Two of the truly prophetic aspects of Gendler’s work were his environmentalism and vegetarianism, and his pacifism. As we all gasp at the utter unpredictability of our climate we must remember that in many of our lifetimes, environmentalism was viewed as a joke, even in mainstream Democratic circles. Gendler knew otherwise. He saw the dark cloud coming. He published dozens of essays on the environment and pleaded with his Jewish readers to devote time and energy to the planet.

His devotion to non-violence and pacifism was a second passion. In 2013, after many years of a true labor of love, he published the first translations of Rabbi Aaron Samuel Tamares (1869-1931), an ultra-Orthodox pacifist from Lithuania whose writings have largely been ignored until very recently. Today, Blima Press in Jerusalem is re-issuing Tamares’ Hebrew works in new editions. With felicitous introductions, Gendler presented selected translations of Tamares that offered an entirely different approach to Orthodox politics and the use of violence to achieve political ends. His name will now be forever tied to Tamares, and for good reason, Everett shepherded him into the English speaking world.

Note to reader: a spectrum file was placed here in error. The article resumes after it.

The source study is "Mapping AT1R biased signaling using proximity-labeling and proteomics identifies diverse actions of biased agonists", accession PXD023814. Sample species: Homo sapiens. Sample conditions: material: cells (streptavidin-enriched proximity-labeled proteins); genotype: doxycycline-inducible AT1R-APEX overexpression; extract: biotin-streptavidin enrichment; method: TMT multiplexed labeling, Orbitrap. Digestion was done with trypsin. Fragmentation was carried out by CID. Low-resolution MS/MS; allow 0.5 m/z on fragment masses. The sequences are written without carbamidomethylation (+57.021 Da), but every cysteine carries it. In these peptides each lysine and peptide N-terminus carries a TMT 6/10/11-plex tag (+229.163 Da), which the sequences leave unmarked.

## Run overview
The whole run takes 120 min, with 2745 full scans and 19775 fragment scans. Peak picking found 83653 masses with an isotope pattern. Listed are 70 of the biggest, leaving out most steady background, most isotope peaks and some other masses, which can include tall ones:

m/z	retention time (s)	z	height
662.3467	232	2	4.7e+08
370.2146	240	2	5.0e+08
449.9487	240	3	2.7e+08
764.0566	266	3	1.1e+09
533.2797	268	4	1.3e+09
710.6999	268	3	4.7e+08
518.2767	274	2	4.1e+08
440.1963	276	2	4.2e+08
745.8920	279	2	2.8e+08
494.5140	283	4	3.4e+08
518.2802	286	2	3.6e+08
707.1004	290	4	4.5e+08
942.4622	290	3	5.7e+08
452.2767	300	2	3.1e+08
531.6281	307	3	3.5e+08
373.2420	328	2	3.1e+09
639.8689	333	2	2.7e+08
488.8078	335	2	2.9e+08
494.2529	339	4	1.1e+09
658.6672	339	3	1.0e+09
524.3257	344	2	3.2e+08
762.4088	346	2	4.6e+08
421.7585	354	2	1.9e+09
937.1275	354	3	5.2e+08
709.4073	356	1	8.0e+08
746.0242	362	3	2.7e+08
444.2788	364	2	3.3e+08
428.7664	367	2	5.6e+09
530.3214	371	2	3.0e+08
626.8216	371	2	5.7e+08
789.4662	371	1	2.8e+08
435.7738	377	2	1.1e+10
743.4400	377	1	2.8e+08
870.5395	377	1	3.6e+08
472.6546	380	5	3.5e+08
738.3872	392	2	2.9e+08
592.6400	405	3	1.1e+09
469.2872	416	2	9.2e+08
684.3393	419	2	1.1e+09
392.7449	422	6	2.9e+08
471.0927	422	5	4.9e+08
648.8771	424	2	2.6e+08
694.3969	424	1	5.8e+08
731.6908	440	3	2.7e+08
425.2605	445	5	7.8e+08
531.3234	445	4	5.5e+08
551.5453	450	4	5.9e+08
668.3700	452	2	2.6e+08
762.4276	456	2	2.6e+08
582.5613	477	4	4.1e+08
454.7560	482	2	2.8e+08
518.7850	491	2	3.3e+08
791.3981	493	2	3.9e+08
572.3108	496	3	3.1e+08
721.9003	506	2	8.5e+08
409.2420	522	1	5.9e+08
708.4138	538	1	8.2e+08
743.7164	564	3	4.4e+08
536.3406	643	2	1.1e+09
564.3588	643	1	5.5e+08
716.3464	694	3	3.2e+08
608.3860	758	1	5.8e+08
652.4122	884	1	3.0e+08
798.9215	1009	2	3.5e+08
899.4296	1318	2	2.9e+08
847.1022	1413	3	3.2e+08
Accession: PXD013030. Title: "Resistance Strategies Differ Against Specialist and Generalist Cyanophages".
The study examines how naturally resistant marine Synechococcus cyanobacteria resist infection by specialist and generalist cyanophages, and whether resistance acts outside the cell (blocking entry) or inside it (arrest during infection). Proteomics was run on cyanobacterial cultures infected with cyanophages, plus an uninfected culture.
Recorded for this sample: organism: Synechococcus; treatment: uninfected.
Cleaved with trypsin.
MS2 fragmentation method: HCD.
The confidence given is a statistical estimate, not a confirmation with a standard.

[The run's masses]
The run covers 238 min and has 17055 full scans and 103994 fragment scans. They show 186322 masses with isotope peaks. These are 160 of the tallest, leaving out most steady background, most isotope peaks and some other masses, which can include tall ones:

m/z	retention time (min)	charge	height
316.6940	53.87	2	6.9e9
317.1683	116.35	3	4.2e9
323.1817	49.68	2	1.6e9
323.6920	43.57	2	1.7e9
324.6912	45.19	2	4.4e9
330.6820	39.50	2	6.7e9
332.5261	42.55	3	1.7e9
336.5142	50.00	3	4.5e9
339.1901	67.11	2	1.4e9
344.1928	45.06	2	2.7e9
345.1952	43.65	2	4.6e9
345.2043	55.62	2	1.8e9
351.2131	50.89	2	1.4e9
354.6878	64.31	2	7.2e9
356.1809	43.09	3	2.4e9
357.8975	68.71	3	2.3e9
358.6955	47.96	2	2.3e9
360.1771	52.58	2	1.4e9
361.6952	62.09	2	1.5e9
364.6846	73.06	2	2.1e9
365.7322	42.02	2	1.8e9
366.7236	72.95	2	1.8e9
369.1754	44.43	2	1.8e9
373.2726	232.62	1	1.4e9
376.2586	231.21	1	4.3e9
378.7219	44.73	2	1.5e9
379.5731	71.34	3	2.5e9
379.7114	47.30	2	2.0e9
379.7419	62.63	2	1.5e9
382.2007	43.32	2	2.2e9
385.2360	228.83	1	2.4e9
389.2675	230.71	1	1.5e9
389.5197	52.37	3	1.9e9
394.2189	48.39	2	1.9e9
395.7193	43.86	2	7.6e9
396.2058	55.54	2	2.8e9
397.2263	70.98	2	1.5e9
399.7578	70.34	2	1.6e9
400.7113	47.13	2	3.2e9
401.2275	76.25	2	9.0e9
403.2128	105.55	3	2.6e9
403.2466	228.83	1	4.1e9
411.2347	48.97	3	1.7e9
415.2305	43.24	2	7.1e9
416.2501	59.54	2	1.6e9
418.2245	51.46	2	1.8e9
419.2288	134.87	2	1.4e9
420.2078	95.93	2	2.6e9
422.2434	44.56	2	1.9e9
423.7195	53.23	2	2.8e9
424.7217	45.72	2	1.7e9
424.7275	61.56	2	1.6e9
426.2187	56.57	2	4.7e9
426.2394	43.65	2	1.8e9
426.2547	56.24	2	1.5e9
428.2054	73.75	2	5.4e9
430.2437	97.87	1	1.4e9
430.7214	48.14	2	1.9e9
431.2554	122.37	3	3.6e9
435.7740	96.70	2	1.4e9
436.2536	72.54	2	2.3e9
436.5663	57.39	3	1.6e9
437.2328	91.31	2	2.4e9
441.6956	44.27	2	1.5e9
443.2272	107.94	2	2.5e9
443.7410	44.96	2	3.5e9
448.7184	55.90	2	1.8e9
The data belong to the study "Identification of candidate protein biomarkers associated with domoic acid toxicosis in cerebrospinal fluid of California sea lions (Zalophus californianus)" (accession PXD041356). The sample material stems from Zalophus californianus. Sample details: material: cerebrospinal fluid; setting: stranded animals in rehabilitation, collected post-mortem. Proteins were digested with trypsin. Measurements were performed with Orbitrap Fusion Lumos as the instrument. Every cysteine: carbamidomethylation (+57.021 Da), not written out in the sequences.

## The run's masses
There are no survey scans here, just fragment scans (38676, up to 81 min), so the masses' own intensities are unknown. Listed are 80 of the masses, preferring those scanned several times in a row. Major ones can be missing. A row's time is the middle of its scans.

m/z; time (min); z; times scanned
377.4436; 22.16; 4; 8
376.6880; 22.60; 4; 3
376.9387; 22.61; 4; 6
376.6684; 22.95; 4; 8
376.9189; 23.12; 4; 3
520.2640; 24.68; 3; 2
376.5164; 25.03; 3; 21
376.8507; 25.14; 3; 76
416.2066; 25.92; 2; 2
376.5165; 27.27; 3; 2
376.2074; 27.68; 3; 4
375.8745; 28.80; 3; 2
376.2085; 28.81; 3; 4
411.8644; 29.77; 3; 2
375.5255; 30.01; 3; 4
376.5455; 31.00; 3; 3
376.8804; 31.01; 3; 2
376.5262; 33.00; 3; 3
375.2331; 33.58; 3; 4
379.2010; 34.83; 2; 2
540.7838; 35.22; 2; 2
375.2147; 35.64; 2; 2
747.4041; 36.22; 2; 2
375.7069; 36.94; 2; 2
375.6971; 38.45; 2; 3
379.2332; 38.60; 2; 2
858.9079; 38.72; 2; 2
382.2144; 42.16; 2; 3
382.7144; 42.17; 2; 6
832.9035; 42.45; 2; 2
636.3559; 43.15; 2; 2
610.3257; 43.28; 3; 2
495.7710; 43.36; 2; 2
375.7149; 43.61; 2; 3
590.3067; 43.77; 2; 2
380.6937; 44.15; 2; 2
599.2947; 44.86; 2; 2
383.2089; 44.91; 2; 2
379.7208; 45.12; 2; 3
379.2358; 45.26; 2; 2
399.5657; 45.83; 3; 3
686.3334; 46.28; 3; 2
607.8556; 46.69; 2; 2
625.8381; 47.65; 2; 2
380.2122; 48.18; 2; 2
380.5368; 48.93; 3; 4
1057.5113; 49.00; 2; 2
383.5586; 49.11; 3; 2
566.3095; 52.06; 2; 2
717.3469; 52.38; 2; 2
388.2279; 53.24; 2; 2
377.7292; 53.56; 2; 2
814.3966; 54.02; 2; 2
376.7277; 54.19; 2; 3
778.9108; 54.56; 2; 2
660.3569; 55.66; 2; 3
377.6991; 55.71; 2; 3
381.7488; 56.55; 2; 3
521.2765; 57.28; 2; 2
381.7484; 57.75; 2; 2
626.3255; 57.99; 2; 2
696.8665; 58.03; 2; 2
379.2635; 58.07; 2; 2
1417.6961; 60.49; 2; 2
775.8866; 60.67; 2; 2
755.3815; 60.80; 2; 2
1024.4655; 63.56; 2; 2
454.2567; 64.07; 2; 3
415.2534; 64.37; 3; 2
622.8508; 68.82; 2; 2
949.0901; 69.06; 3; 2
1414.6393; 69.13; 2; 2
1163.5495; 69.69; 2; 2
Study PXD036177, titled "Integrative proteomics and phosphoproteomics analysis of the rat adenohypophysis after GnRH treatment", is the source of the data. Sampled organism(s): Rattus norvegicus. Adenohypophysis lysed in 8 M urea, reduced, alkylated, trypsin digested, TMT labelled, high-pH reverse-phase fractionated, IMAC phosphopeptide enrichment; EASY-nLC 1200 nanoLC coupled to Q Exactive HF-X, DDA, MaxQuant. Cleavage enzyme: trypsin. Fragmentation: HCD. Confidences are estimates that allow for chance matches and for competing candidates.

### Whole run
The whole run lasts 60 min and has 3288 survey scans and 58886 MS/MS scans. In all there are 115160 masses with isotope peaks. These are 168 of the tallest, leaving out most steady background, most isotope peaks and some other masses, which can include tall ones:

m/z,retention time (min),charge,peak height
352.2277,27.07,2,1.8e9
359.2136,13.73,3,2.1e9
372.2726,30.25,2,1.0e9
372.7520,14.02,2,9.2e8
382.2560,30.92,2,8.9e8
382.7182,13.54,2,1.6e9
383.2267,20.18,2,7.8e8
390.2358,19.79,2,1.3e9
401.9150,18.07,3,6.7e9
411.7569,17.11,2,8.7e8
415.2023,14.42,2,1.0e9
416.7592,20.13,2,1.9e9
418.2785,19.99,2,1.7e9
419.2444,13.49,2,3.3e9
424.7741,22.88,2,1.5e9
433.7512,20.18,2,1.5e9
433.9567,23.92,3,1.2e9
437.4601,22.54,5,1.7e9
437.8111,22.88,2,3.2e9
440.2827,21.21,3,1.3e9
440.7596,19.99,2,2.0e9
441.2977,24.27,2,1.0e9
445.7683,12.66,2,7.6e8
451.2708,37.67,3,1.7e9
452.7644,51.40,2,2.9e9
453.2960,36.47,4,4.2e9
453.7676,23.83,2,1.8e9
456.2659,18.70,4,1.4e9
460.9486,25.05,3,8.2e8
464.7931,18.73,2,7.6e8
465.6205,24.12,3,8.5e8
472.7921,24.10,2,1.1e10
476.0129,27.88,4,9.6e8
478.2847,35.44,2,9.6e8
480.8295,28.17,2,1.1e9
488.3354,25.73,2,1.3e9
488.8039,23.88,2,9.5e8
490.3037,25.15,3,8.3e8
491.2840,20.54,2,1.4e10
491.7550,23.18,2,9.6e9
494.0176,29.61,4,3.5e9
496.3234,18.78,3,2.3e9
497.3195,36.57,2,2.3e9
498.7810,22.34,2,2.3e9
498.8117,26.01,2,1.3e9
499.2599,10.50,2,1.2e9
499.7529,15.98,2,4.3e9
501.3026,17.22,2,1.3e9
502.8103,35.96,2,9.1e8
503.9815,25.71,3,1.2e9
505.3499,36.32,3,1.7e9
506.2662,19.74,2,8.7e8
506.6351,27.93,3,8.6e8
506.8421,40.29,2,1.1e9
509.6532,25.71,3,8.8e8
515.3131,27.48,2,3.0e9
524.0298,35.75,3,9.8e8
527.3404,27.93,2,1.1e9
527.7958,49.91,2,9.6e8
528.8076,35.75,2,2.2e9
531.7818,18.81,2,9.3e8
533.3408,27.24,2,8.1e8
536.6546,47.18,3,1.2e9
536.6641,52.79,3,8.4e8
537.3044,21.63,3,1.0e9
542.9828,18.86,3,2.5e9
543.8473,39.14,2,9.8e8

Jewish progressivism in America has entered a new phase. Millennials and young Gen Z’ers are finding their footing in a rapidly changing world. Pro-Israelism is finding dogged competition in new forms of Jewish identity and a new-found commitment to the universal born from the diasporic particular. Each generation thinks it creates the wheel, and then recognizes it doesn’t. The deeper progressives dig into the past the more they find those who, long before they arrived, fought the fight against corrosive acts of chauvinism, bigotry, and arrogance.

Everett Gendler witnessed most of the twentieth century. He stood against injustice his entire life. He never wandered, never became cynical, never sold out. Serving small communities in New England, he reached out into global Jewry and the larger world, and standing just off-stage, he kept the fire burning with passion, humor, dramatic flourish, and a devilish smile. But do not be fooled. This man was as serious as a man gets. Everett Gendler wanted to change the world. And in many ways, he did.

Shaul Magid is professor of Jewish Studies at Dartmouth, Kogod Senior Research Fellow at the Shalom Hartman Institute of North America, and rabbi of the Fire Island Synagogue